Directed by: Manu Warrier
Writer: Anish Pallyal
Cinematography: Abhinadhan Ramanujan
Edited by: Akhilesh Mohan
Streaming on: Amazon Prime Video
Kuruthi means "the holy slaughter" in Malayalam. There is much that gets slaughtered in the course of this two-hour film – relationships, an ancestral home, notions of religion, faith and of course, human beings. Director Manu Warrier and writer Anish Pallyal build a Trojan horse – a home invasion movie that works as a gripping thriller but at the same time asks us to consider religious fanaticism, how faith can create good and evil, how hate persists and how ultimately, violence begets violence. While there are echoes here of two of my favourite films of the year – Kala and Nayattu – Kuruthi is very much its own beast.
The film is largely set in a house in a remote forested area. Ibrahim, or Ibru as most people call him, lives here with his cantankerous father, Moosa and his belligerent younger brother, Rasool. A year ago, his family suffered a horrific loss and Ibru is still struggling to make sense of it. Doubts are a part of faith, he is told. Ibru's neighbour Suma brings food for the men and does chores around the house, which is steeped in sadness and resentment.
Then one night, an injured cop barges in, with a handcuffed man accused of murder. The prisoner is a Hindu extremist who admits to murdering a Muslim. He is now being sheltered in a Muslim house, from a Muslim extremist who has vowed to kill him.
Through the night as both ideologies and human beings are pitted against each other, the bigotry that festers even in those who appear to be beyond it, rises to the surface. Relationships that have endured for years are frayed by conversations of 'your people' and 'my people'. The film doesn't take sides. Instead, it presents a harrowing view of the divisions and hate that have penetrated so deeply into the fabric of our country that any semblance of unity seems impossible. And in the midst of the emotional and physical violence stands Ibru, a gentle, devout man wondering what his god would like him to do.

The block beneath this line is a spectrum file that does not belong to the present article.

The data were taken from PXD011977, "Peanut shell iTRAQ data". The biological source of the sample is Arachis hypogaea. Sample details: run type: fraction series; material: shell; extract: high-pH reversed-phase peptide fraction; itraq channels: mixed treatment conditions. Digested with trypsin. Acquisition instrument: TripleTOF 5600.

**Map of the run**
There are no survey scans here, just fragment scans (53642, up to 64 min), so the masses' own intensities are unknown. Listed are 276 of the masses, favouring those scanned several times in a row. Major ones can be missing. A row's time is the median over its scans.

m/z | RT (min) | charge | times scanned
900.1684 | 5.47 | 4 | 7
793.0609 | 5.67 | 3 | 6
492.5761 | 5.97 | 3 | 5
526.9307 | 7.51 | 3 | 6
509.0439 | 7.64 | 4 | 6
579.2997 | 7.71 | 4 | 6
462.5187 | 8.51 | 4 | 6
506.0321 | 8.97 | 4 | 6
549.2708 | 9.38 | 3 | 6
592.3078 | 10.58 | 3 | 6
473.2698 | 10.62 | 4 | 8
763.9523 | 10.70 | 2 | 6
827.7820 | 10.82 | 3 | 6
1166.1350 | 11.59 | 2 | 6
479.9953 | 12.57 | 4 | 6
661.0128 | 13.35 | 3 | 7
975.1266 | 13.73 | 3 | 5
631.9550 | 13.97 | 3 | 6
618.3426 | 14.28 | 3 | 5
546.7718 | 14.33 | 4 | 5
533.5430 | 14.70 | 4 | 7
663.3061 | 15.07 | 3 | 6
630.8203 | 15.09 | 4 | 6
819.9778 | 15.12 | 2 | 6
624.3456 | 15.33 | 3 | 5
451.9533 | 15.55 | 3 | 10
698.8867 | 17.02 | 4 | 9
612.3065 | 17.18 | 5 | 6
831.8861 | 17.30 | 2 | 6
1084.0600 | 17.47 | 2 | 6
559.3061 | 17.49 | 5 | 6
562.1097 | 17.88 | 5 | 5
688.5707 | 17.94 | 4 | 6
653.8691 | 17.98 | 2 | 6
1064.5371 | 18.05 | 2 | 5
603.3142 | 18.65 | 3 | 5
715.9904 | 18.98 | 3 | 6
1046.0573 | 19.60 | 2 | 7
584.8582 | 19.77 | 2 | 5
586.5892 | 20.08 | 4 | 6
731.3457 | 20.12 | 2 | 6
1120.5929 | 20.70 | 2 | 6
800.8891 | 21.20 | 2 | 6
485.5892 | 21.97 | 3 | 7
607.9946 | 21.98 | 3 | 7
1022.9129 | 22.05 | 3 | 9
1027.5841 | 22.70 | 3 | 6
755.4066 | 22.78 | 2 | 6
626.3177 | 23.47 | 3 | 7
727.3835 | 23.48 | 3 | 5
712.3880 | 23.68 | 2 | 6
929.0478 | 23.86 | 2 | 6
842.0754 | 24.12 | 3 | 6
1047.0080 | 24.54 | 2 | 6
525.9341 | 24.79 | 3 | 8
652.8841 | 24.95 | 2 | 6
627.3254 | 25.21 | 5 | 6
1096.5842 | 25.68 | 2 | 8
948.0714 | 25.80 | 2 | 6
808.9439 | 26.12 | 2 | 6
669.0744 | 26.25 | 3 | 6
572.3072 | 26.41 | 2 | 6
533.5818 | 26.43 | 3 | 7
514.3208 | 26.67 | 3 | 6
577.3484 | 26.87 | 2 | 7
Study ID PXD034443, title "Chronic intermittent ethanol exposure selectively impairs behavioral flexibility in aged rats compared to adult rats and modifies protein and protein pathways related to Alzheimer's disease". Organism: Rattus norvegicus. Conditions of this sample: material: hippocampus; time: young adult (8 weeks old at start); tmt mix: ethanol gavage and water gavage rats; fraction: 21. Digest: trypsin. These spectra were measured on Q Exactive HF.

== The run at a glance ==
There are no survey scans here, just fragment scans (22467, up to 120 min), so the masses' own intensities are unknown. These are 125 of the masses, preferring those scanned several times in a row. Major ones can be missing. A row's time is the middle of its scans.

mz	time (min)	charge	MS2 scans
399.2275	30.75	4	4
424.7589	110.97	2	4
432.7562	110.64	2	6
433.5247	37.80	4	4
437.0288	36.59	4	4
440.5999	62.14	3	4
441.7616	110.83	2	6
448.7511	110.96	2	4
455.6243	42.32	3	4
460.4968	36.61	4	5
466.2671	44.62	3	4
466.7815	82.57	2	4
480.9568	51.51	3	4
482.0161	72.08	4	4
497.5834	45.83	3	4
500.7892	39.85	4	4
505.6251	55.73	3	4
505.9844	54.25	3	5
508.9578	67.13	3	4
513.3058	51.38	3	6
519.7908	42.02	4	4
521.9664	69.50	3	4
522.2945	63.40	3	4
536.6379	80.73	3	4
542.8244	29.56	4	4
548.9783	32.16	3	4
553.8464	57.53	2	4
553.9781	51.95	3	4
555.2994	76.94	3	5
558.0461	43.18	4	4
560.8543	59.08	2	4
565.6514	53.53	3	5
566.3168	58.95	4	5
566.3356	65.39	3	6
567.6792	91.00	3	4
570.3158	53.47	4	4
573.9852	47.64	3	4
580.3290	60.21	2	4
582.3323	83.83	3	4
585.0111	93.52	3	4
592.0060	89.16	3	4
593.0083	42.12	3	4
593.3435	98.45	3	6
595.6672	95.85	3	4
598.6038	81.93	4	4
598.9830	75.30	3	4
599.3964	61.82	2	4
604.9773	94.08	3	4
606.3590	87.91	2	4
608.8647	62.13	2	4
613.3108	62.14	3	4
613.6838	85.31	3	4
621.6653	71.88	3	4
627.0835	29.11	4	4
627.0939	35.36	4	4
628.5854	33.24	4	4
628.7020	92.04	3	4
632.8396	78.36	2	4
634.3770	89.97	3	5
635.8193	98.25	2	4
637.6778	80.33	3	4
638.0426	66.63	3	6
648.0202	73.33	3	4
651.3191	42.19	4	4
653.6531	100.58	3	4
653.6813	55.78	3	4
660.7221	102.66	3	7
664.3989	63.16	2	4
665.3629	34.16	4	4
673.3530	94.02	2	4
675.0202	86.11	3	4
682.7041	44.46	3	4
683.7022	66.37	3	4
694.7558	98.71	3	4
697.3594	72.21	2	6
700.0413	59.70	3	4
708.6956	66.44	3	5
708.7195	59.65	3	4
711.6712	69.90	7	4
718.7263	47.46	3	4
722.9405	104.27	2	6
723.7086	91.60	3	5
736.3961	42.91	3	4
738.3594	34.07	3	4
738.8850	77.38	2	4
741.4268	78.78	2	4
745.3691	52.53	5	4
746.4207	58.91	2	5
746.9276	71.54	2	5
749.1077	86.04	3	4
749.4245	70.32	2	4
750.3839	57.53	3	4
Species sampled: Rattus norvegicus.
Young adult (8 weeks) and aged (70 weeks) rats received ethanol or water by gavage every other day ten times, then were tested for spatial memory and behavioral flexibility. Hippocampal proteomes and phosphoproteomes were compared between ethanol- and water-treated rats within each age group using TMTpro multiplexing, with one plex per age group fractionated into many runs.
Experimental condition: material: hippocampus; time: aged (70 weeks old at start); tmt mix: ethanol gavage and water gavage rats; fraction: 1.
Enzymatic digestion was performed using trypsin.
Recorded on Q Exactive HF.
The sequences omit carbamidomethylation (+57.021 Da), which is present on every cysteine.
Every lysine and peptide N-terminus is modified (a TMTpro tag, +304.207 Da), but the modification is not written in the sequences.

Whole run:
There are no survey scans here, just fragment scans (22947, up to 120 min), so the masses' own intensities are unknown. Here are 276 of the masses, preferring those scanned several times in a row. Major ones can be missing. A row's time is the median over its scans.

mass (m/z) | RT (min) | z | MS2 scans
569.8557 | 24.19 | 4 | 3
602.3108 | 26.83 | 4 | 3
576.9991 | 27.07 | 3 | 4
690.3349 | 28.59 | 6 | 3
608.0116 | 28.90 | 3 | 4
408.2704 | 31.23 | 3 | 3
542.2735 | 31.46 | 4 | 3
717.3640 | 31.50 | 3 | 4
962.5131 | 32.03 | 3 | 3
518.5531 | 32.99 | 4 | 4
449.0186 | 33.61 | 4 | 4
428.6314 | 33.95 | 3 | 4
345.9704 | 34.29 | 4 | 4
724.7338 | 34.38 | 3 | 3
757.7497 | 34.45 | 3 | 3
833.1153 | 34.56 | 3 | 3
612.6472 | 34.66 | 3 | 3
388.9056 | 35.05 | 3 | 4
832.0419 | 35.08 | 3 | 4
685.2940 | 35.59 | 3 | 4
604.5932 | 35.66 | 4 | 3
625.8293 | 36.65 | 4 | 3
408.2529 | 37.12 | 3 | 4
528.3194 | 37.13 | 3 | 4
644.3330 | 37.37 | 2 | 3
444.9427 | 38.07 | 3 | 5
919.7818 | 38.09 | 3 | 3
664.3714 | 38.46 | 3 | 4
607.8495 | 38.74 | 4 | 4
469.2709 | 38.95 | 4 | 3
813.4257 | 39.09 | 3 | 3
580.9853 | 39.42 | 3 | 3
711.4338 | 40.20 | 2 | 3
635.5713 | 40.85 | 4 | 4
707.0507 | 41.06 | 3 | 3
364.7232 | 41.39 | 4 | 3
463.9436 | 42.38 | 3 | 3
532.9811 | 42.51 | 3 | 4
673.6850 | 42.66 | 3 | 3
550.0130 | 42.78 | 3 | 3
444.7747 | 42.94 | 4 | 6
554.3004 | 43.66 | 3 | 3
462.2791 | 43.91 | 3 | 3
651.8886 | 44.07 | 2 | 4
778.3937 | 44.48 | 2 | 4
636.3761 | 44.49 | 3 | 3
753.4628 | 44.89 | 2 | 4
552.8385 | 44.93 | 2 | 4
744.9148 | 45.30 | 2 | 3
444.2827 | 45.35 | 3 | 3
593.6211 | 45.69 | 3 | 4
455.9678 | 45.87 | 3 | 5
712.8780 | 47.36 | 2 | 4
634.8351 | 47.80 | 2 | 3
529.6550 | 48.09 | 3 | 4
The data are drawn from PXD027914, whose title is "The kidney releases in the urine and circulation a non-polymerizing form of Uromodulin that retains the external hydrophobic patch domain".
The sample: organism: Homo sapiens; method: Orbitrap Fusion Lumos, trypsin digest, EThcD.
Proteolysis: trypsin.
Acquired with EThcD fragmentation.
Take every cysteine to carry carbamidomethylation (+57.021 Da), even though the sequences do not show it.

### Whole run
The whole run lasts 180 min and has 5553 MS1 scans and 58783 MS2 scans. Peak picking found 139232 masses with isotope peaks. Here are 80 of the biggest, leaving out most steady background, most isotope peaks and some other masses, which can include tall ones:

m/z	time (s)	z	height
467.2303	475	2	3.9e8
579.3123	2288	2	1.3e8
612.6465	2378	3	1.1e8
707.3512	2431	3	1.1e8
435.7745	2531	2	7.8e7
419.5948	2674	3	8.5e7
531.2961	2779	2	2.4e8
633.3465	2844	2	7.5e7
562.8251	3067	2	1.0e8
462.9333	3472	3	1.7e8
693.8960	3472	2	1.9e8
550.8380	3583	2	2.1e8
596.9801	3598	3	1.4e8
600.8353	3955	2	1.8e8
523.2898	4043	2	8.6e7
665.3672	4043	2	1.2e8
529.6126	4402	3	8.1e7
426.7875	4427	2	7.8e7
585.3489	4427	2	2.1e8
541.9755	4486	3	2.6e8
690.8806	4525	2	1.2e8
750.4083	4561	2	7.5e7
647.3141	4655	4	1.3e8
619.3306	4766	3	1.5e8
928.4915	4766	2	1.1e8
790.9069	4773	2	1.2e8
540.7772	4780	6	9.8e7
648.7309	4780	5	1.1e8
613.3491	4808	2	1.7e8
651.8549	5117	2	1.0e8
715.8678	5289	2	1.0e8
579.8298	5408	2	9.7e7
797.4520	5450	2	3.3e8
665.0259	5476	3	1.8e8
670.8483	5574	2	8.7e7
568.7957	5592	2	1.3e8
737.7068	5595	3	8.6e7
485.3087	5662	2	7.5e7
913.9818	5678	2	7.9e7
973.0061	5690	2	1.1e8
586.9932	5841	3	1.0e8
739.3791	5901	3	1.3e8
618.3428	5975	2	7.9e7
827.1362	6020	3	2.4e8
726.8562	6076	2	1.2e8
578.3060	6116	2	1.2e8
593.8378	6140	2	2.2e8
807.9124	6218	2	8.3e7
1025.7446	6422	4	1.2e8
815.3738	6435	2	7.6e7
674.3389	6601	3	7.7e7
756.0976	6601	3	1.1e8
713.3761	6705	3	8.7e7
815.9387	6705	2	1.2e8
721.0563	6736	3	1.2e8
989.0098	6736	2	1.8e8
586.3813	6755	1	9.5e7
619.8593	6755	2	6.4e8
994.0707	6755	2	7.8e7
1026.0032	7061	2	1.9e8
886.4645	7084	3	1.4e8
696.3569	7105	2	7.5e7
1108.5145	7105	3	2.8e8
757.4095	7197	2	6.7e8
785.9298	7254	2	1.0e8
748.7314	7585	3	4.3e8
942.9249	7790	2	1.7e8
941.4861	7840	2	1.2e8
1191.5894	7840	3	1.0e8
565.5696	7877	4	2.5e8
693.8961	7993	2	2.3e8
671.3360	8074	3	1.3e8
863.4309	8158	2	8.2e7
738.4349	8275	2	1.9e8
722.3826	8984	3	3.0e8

Anish's screenplay is tightly constructed. You hear stray references to a wasp's nest and a snake from a temple that become significant later. Much of the action takes place in one house, but the visuals don't become repetitive. DOP Abinandhan Ramanujam keeps the camera moving and darting between faces and spaces. At one point, the conflict even takes the men to the roof. Editor Akhilesh Mohan keeps the tension bubbling. The first few scenes in the film are purposefully confusing. It might take you a few minutes to piece together these people and their relationships. Manu immerses us into Ibru's world and the profound faith he holds on to, despite his staggering loss.
Kuruthi is brimming with stellar actors who deliver strong performances. Roshan Mathew stands out as Ibru, an unassuming man who strives to do the right thing in horrific circumstances. The scene stealer is Mamukkoya as Moosa – he gets some of the best lines in the film and runs with them. Pay attention to the layering in Srindaa's rendition of Suma – a woman filled with contradictions. There's also Murali Gopy, Shine Tom Chacko and Prithiviraj Sukumaran, who has also produced the film.
It's laudable that the man enabling the project and the biggest star in it has chosen to do the film's most unsympathetic character, Laiq. Prithviraj doesn't hold back in infusing Laiq with malevolence and menace. But this is also the film's most underwritten character. He comes off more as an idea than a person. Towards the end, Kuruthi also veers into preaching, which seems redundant given what has played out.
In one scene in Kuruthi, a character asks: Where is this country headed to? Only the devil's arrival is left now. The film suggests that the devil is already here, comfortably concealed within all of us. Kuruthi smartly disguises an urgent wake-up call as a genre movie.
You can watch the film on Amazon Prime Video.